In the years after leaving full time seafaring Sandy undertook only five further working sea voyages. Three of these were in the early 1960’s delivering new Government vessels from their makers back to Sarawak – the 250 ton ‘Seladang’ from Cheong Lee Shipyard in Hong Kong, the Lighthouse Tender ‘Kenyalang’ from Thorneycrofts in Singapore, and the 85’ Malaysian Police personnel carrier ‘Margherita’ also from Hong Kong. In 1968 he and a crew of cadets from Watt’s College were involved in delivering the Outward Bound Trust schooner ‘Prince Louis’ from Greenock to Dartmouth and finally, in 1974 during college holidays, he volunteered for a short assignment on “Queensgarth”, a bulk carrier, from Birkenhead to Port Cartier in Canada and back to assist its owners (Cory Maritime Ltd - a Holt’s subsidiary) who were struggling with a shortage of appropriately qualified officers.

    Sandy has left some detailed handwritten notes about his life and his memories and it is hoped to one day have these transcribed into a privately published book for family, friends and those who may be interested.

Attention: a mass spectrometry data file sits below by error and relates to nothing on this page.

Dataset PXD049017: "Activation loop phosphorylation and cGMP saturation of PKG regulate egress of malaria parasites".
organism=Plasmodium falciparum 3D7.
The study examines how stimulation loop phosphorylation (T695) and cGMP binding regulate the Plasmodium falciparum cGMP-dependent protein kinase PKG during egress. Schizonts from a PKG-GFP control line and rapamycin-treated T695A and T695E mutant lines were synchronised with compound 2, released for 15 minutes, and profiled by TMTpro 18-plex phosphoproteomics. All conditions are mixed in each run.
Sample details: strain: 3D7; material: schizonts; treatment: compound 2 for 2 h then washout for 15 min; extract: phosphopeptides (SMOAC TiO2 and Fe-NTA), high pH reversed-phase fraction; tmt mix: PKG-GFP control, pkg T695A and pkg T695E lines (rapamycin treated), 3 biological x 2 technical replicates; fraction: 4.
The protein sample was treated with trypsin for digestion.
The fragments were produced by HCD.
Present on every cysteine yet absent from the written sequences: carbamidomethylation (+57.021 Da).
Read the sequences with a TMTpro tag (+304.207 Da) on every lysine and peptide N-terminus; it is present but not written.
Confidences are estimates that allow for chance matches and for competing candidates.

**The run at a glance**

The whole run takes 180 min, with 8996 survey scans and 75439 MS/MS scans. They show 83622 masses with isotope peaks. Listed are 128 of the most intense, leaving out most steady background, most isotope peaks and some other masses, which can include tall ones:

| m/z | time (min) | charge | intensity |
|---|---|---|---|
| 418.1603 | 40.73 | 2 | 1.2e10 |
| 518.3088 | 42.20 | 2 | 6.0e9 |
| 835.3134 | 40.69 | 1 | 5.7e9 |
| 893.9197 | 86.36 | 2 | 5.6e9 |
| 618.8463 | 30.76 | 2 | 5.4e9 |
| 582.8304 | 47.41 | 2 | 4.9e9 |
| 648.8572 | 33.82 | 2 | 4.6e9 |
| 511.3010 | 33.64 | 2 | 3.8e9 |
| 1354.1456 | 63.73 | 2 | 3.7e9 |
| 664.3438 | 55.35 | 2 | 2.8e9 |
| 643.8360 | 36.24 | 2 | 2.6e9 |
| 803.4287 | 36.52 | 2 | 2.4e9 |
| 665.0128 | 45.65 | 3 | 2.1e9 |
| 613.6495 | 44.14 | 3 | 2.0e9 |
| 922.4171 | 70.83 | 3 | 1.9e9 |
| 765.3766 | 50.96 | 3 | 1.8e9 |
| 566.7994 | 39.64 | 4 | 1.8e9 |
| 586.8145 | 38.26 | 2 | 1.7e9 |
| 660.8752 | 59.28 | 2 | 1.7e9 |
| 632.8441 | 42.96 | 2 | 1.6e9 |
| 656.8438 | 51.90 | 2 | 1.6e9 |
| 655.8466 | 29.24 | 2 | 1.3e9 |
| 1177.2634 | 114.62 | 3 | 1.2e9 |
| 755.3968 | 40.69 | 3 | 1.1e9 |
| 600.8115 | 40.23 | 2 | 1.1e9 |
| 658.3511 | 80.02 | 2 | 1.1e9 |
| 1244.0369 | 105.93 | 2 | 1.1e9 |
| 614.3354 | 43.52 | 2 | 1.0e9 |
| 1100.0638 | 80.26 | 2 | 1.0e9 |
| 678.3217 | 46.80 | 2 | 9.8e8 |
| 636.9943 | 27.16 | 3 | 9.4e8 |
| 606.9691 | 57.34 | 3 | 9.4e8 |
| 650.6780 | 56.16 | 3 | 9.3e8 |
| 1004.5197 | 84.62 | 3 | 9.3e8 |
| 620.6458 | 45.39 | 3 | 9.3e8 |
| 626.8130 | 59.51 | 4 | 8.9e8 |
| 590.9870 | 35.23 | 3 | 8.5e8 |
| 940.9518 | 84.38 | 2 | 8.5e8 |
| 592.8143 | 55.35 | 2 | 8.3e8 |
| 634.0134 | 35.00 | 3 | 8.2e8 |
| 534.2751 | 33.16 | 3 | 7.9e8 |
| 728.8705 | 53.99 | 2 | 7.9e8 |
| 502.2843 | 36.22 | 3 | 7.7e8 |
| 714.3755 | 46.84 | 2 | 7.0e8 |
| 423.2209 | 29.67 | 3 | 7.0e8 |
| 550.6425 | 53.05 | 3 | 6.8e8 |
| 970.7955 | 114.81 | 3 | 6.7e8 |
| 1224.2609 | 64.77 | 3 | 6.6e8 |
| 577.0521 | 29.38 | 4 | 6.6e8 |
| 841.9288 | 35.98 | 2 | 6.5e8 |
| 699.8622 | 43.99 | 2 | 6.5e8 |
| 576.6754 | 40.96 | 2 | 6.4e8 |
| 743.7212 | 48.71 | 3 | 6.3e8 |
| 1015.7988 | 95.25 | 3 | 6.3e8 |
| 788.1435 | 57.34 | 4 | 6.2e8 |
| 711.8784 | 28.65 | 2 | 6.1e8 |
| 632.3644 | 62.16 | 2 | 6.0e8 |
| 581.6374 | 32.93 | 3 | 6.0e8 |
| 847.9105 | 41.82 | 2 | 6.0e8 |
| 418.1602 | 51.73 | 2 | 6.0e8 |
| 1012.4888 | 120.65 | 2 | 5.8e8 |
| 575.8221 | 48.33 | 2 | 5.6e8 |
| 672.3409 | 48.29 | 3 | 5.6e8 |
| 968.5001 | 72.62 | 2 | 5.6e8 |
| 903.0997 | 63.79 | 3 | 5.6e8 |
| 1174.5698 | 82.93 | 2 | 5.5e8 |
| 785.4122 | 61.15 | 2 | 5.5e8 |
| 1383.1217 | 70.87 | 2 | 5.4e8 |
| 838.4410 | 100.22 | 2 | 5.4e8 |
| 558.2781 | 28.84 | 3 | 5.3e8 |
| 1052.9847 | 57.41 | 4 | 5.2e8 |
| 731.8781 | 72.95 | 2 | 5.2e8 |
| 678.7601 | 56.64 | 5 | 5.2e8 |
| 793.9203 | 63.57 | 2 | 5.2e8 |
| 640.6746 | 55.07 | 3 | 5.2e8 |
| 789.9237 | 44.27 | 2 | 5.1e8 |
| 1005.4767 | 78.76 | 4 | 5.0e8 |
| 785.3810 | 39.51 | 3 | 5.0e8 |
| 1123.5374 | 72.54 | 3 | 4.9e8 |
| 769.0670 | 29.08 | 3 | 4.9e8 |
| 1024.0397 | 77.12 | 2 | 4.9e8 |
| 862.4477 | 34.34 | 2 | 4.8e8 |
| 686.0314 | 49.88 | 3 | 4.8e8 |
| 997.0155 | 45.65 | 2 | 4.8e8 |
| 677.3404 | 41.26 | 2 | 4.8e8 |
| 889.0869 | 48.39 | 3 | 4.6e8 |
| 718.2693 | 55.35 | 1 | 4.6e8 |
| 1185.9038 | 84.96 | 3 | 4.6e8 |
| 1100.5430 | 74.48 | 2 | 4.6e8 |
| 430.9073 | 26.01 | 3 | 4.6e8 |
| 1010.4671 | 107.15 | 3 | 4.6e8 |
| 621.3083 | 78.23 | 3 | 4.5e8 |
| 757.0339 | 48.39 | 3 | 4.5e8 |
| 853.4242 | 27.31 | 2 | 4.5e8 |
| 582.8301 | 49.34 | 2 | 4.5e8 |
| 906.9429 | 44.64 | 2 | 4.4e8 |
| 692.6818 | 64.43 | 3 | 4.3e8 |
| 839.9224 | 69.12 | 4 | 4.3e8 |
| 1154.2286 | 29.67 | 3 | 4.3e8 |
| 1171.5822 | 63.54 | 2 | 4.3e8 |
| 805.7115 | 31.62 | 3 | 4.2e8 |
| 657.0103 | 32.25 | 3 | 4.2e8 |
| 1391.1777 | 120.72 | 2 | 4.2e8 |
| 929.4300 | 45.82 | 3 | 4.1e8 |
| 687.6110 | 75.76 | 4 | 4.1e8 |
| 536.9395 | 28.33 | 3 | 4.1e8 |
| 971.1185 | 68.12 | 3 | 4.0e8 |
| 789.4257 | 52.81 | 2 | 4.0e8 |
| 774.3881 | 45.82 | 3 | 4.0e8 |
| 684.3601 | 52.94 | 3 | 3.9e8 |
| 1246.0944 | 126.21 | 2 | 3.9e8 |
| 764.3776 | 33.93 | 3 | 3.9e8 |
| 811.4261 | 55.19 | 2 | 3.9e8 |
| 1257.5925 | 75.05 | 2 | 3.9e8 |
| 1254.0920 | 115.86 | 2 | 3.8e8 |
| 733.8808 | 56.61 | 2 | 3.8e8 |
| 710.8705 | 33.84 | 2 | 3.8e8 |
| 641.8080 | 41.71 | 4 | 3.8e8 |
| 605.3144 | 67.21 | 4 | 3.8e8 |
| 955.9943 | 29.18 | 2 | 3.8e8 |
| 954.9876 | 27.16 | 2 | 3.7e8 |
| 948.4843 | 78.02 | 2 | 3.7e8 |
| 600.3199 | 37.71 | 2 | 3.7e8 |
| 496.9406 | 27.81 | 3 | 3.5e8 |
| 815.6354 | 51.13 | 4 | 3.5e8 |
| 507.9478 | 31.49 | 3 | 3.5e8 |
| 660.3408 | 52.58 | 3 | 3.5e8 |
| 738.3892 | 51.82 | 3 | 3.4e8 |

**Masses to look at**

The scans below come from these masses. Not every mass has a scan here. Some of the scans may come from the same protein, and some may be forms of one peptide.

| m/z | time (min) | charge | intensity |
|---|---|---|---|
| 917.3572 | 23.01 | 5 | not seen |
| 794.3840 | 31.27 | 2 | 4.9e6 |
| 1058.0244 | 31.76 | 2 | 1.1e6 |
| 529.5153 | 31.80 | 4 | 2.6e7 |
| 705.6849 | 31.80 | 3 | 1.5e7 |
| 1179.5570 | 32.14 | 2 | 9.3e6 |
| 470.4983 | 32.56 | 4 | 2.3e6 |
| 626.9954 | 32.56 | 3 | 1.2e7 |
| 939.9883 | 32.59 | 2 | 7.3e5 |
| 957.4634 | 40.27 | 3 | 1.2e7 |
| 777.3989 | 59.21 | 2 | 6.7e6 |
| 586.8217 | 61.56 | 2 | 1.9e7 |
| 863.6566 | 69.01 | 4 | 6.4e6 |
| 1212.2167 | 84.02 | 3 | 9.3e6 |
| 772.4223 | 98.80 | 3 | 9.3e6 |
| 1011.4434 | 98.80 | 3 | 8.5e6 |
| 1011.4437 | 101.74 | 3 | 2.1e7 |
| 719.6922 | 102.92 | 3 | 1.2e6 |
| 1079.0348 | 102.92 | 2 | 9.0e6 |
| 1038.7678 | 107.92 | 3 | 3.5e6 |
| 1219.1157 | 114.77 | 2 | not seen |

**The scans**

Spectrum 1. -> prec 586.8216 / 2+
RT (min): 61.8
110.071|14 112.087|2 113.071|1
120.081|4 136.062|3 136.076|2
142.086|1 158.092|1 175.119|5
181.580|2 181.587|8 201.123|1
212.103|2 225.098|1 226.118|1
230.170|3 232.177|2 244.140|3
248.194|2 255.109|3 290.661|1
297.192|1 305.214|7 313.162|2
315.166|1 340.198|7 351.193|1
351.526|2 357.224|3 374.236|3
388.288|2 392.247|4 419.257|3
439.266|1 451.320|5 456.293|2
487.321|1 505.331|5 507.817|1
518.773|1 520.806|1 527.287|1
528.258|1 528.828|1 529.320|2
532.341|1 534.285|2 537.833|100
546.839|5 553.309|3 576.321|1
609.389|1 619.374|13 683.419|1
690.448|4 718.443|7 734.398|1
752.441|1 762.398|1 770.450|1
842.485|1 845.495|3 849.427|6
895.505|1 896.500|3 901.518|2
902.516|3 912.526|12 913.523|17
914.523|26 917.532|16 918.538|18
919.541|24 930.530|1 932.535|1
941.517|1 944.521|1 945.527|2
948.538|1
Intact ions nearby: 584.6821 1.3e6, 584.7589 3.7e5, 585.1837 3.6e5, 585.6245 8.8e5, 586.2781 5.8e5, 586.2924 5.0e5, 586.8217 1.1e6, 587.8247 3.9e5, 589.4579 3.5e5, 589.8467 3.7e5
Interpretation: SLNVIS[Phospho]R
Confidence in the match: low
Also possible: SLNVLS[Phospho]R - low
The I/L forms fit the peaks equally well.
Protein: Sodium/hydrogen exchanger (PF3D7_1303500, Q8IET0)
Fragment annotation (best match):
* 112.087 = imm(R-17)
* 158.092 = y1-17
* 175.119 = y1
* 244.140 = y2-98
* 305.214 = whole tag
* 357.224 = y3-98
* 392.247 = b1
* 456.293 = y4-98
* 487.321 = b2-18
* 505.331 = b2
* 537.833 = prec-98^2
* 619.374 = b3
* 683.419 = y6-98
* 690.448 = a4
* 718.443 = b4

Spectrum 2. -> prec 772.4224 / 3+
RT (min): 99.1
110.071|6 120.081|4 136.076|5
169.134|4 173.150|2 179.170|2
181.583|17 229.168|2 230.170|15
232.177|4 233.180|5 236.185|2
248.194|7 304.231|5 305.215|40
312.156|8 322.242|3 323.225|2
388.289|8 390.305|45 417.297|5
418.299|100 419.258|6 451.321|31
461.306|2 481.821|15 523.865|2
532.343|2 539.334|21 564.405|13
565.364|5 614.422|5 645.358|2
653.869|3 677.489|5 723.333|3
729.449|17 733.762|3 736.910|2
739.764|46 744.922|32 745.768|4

An extract from one chapter was read out by his son at a church service held on 15th October 2016, and you can see this at the following internet address : The Things You Remember by Captain A J Mackenzie

    He is survived by Hilda, his wife for 60 years, and children Colin and Lindsey.

    AJM_photoblock.jpg
    Last edited by Colin A Mackenzie; 7th November 2016 at 11:35 AM. Reason: image added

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    Default Re: Capt. A J Mackenzie

    The World is now a little Poorer.
    R.I.P.
    Brian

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    Default Re: Capt. A J Mackenzie

    Now that`s a real Sea Dog. RIP. BW.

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    Default Re: Capt. A J Mackenzie

    May he now Rest in Peace
    Condolences to all his immediate Family and good Friends!
    Senior Member and Friend of this Website

    R697530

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    Default Re: Capt. A J Mackenzie